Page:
A 2018 study said a majority of state residents support the death penalty, but Louisiana lawmakers face little pressure to restart executions after a long hiatus. Last year marked a decade since the last execution, partly because of legal hurdles and difficulty accessing lethal injection drugs.
Gov. John Bel Edwards has repeatedly declined to share his personal views on the death penalty, and recent proposals to abolish the practice failed to win full approval from the Legislature.
Louisiana is among 27 states that still allow capital punishment, though the practice has largely declined nationwide in recent years. The state also ranks relatively high for death row exonerations compared to other states, according to the nonprofit Death Penalty Information Center. Over the past several decades, 11 Louisianans have been exonerated after receiving a death sentence.
A similar settlement in 2019 ordered Louisiana corrections officials to take certain steps to control dangerous heat index values on death row, which has never been air conditioned. That was after a 2013 lawsuit, which became the subject of intense litigation for several years and ultimately resulted in additional protections like fans and ice chests. Most state prison housing units still remain without air conditioning, though officials floated the idea of using pandemic relief money to install more AC units.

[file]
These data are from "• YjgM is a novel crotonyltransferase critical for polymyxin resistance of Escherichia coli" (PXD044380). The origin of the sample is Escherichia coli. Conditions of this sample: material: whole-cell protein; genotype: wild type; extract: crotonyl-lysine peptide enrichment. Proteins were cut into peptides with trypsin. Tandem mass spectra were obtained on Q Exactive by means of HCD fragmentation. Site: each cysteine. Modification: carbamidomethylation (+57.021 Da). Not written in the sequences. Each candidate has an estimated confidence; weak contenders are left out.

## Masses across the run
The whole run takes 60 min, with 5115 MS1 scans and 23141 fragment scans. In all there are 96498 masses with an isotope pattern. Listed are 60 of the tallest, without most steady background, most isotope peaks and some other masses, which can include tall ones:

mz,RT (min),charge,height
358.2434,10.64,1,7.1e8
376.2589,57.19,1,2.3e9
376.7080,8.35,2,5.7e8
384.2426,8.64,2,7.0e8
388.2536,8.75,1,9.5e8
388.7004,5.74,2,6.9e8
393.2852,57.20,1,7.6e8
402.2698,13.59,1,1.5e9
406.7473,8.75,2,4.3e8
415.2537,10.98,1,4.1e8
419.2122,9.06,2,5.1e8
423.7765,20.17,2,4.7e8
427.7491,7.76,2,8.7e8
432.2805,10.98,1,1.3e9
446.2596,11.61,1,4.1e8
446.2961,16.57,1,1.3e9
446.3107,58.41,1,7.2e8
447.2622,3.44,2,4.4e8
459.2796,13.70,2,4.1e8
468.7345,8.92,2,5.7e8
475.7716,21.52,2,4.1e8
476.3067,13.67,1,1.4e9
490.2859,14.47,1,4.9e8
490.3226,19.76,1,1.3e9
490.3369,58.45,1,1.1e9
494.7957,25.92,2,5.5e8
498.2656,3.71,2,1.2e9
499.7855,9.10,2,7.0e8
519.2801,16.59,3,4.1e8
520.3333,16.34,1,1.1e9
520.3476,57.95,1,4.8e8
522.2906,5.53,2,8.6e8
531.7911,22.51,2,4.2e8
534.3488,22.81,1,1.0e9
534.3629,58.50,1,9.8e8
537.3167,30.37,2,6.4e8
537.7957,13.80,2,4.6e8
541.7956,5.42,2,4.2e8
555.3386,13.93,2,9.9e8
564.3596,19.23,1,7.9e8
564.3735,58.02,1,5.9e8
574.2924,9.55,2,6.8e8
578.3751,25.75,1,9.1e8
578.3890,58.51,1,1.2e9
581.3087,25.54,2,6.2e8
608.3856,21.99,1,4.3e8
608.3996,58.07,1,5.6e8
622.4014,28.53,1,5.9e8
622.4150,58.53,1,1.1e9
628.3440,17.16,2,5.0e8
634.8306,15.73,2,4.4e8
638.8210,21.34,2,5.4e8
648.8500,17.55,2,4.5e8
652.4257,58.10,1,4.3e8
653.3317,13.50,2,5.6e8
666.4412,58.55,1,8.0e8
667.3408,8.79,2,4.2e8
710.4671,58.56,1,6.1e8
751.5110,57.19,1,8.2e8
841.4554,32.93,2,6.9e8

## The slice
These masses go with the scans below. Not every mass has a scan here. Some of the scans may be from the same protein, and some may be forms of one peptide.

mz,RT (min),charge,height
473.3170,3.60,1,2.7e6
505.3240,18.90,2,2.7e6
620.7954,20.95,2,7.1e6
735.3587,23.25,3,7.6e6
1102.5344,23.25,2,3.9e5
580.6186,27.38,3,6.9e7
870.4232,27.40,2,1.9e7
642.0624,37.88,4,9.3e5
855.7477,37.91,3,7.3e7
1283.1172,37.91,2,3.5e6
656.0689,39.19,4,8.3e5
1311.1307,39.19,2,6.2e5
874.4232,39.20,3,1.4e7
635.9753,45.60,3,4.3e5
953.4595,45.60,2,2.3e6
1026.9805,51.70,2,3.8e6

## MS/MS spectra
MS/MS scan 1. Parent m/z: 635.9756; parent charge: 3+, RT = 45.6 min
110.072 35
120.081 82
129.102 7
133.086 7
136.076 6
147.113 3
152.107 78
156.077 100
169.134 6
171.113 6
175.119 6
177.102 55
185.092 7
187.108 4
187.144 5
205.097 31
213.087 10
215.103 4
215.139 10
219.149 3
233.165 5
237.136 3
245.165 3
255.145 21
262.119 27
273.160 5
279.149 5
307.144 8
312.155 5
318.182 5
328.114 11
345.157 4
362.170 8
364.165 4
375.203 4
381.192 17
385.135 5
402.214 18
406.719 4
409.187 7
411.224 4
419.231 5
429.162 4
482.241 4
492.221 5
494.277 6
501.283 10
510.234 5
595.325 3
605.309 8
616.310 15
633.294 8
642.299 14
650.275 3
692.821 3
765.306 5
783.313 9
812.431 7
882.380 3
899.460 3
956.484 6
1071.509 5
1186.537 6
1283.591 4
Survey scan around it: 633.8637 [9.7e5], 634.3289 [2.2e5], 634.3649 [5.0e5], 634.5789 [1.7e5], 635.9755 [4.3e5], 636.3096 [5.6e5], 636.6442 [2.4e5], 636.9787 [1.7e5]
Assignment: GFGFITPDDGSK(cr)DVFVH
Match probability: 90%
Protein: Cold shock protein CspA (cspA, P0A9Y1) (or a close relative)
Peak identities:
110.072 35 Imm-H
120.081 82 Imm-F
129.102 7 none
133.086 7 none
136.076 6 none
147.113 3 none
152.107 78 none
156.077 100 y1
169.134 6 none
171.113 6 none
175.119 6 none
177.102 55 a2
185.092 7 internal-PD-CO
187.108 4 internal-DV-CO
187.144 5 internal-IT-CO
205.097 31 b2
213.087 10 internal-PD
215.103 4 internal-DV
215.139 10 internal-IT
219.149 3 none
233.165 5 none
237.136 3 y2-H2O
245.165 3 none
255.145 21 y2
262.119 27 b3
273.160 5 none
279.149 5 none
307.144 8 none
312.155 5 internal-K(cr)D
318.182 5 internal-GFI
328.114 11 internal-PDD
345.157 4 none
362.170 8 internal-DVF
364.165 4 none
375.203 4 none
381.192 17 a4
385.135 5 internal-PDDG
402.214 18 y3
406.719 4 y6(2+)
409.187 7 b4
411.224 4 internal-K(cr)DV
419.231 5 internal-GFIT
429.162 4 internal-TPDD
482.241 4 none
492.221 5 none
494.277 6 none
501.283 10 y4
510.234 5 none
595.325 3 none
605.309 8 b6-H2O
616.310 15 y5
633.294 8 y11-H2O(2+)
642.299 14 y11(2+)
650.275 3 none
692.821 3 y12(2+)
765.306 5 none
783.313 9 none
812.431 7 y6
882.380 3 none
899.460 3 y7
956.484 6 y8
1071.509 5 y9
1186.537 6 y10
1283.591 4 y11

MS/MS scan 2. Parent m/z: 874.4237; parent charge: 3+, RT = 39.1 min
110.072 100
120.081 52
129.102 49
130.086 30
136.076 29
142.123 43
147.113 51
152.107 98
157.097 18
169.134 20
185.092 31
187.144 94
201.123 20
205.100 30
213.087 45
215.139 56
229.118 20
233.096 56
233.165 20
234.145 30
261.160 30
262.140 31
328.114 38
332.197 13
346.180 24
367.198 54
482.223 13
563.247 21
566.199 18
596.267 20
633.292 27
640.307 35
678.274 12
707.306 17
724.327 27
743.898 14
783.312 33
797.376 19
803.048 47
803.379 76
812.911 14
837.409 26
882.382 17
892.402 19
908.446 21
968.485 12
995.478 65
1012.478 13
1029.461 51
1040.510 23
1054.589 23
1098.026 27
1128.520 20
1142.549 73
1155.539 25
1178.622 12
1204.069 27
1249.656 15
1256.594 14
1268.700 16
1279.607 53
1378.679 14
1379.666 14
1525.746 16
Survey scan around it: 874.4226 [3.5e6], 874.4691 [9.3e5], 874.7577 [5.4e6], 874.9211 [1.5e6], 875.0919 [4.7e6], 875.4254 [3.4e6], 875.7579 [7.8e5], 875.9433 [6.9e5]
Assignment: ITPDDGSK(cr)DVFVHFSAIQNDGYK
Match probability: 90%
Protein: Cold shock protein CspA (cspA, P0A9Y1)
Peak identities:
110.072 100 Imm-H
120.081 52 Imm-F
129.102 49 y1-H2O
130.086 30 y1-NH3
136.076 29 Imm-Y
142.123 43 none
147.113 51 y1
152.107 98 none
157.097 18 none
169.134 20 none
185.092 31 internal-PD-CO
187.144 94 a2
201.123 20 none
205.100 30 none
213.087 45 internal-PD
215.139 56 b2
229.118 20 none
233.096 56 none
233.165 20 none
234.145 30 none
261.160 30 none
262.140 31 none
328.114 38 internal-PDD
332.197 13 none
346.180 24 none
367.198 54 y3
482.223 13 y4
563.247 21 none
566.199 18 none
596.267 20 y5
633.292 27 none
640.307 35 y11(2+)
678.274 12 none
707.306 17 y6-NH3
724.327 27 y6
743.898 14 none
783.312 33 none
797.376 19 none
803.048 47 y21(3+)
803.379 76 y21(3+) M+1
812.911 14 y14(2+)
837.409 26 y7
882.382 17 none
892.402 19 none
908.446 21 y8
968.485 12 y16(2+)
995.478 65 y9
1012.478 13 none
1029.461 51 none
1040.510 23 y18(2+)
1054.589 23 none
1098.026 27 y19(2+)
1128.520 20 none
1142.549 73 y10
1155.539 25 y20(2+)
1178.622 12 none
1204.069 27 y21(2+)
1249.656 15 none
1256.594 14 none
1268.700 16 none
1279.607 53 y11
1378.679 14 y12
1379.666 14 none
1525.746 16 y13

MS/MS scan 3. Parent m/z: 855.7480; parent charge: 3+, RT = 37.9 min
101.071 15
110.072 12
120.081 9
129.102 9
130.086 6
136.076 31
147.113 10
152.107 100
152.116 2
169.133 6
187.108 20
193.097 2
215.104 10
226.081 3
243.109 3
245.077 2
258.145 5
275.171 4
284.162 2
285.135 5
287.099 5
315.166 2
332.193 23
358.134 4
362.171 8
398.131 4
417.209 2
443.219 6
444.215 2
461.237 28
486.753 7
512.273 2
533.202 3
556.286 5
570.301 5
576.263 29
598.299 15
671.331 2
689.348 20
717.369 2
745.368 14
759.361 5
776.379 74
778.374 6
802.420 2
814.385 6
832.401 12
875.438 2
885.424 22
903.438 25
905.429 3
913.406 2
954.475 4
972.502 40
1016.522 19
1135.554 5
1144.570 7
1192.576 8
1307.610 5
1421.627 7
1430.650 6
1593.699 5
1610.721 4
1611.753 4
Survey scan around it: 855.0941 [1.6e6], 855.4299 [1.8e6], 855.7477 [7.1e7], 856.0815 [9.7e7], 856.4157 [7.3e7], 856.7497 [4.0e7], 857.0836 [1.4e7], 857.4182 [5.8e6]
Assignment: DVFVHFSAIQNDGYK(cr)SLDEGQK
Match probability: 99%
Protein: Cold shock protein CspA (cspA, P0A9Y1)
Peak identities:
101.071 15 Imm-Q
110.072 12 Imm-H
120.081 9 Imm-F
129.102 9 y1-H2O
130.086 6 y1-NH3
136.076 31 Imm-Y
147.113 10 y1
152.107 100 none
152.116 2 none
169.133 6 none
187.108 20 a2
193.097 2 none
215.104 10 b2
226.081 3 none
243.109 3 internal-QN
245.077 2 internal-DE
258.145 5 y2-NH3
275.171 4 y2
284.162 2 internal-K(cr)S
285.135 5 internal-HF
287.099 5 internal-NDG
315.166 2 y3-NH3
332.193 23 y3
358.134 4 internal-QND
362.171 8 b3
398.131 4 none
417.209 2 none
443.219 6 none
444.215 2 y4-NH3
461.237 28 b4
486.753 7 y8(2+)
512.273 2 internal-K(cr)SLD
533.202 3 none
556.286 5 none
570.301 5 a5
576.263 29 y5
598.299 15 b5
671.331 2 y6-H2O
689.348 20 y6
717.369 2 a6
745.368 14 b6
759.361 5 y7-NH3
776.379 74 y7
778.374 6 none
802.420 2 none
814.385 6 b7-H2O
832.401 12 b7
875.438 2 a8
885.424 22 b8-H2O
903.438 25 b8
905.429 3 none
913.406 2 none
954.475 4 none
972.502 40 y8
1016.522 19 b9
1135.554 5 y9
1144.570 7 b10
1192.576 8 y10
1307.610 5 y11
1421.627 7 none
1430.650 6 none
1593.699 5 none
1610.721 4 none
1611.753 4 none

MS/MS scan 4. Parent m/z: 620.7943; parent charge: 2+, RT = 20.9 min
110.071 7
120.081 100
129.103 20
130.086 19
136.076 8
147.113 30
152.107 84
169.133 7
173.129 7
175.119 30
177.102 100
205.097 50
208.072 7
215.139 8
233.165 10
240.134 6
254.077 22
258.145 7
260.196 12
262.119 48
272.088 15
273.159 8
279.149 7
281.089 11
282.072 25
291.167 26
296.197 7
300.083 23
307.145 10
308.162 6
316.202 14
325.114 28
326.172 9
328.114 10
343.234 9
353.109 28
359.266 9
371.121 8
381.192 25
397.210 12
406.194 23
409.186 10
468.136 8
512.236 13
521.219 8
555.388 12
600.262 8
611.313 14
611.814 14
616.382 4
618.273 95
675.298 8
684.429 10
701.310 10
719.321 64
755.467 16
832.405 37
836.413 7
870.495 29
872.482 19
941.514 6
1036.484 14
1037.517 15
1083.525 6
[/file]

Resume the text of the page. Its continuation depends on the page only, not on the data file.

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Other states that allow capital punishment have taken similar steps, often the result of legal action, to improve conditions for death row prisoners.
In Missouri, death row prisoners are housed with the general population, not confined to a separate unit. South Carolina prison officials moved their death row inmates to a different facility in 2019, allowing them shared meals and job opportunities after litigation challenging an overreliance on solitary confinement. Virginia made similar changes around the same time.
Ginsberg said DOC leaders in Louisiana have demonstrated their commitment to treating death row inmates more humanely. Nonetheless, she worries about the lasting impacts of past practices.
Improving medical and psychiatric care at Angola is an obvious next step, she said.
The same judge presiding over the death row case ruled earlier this year that state corrections officials had been "deliberately indifferent" to the medical needs of Angola inmates. The case remains ongoing.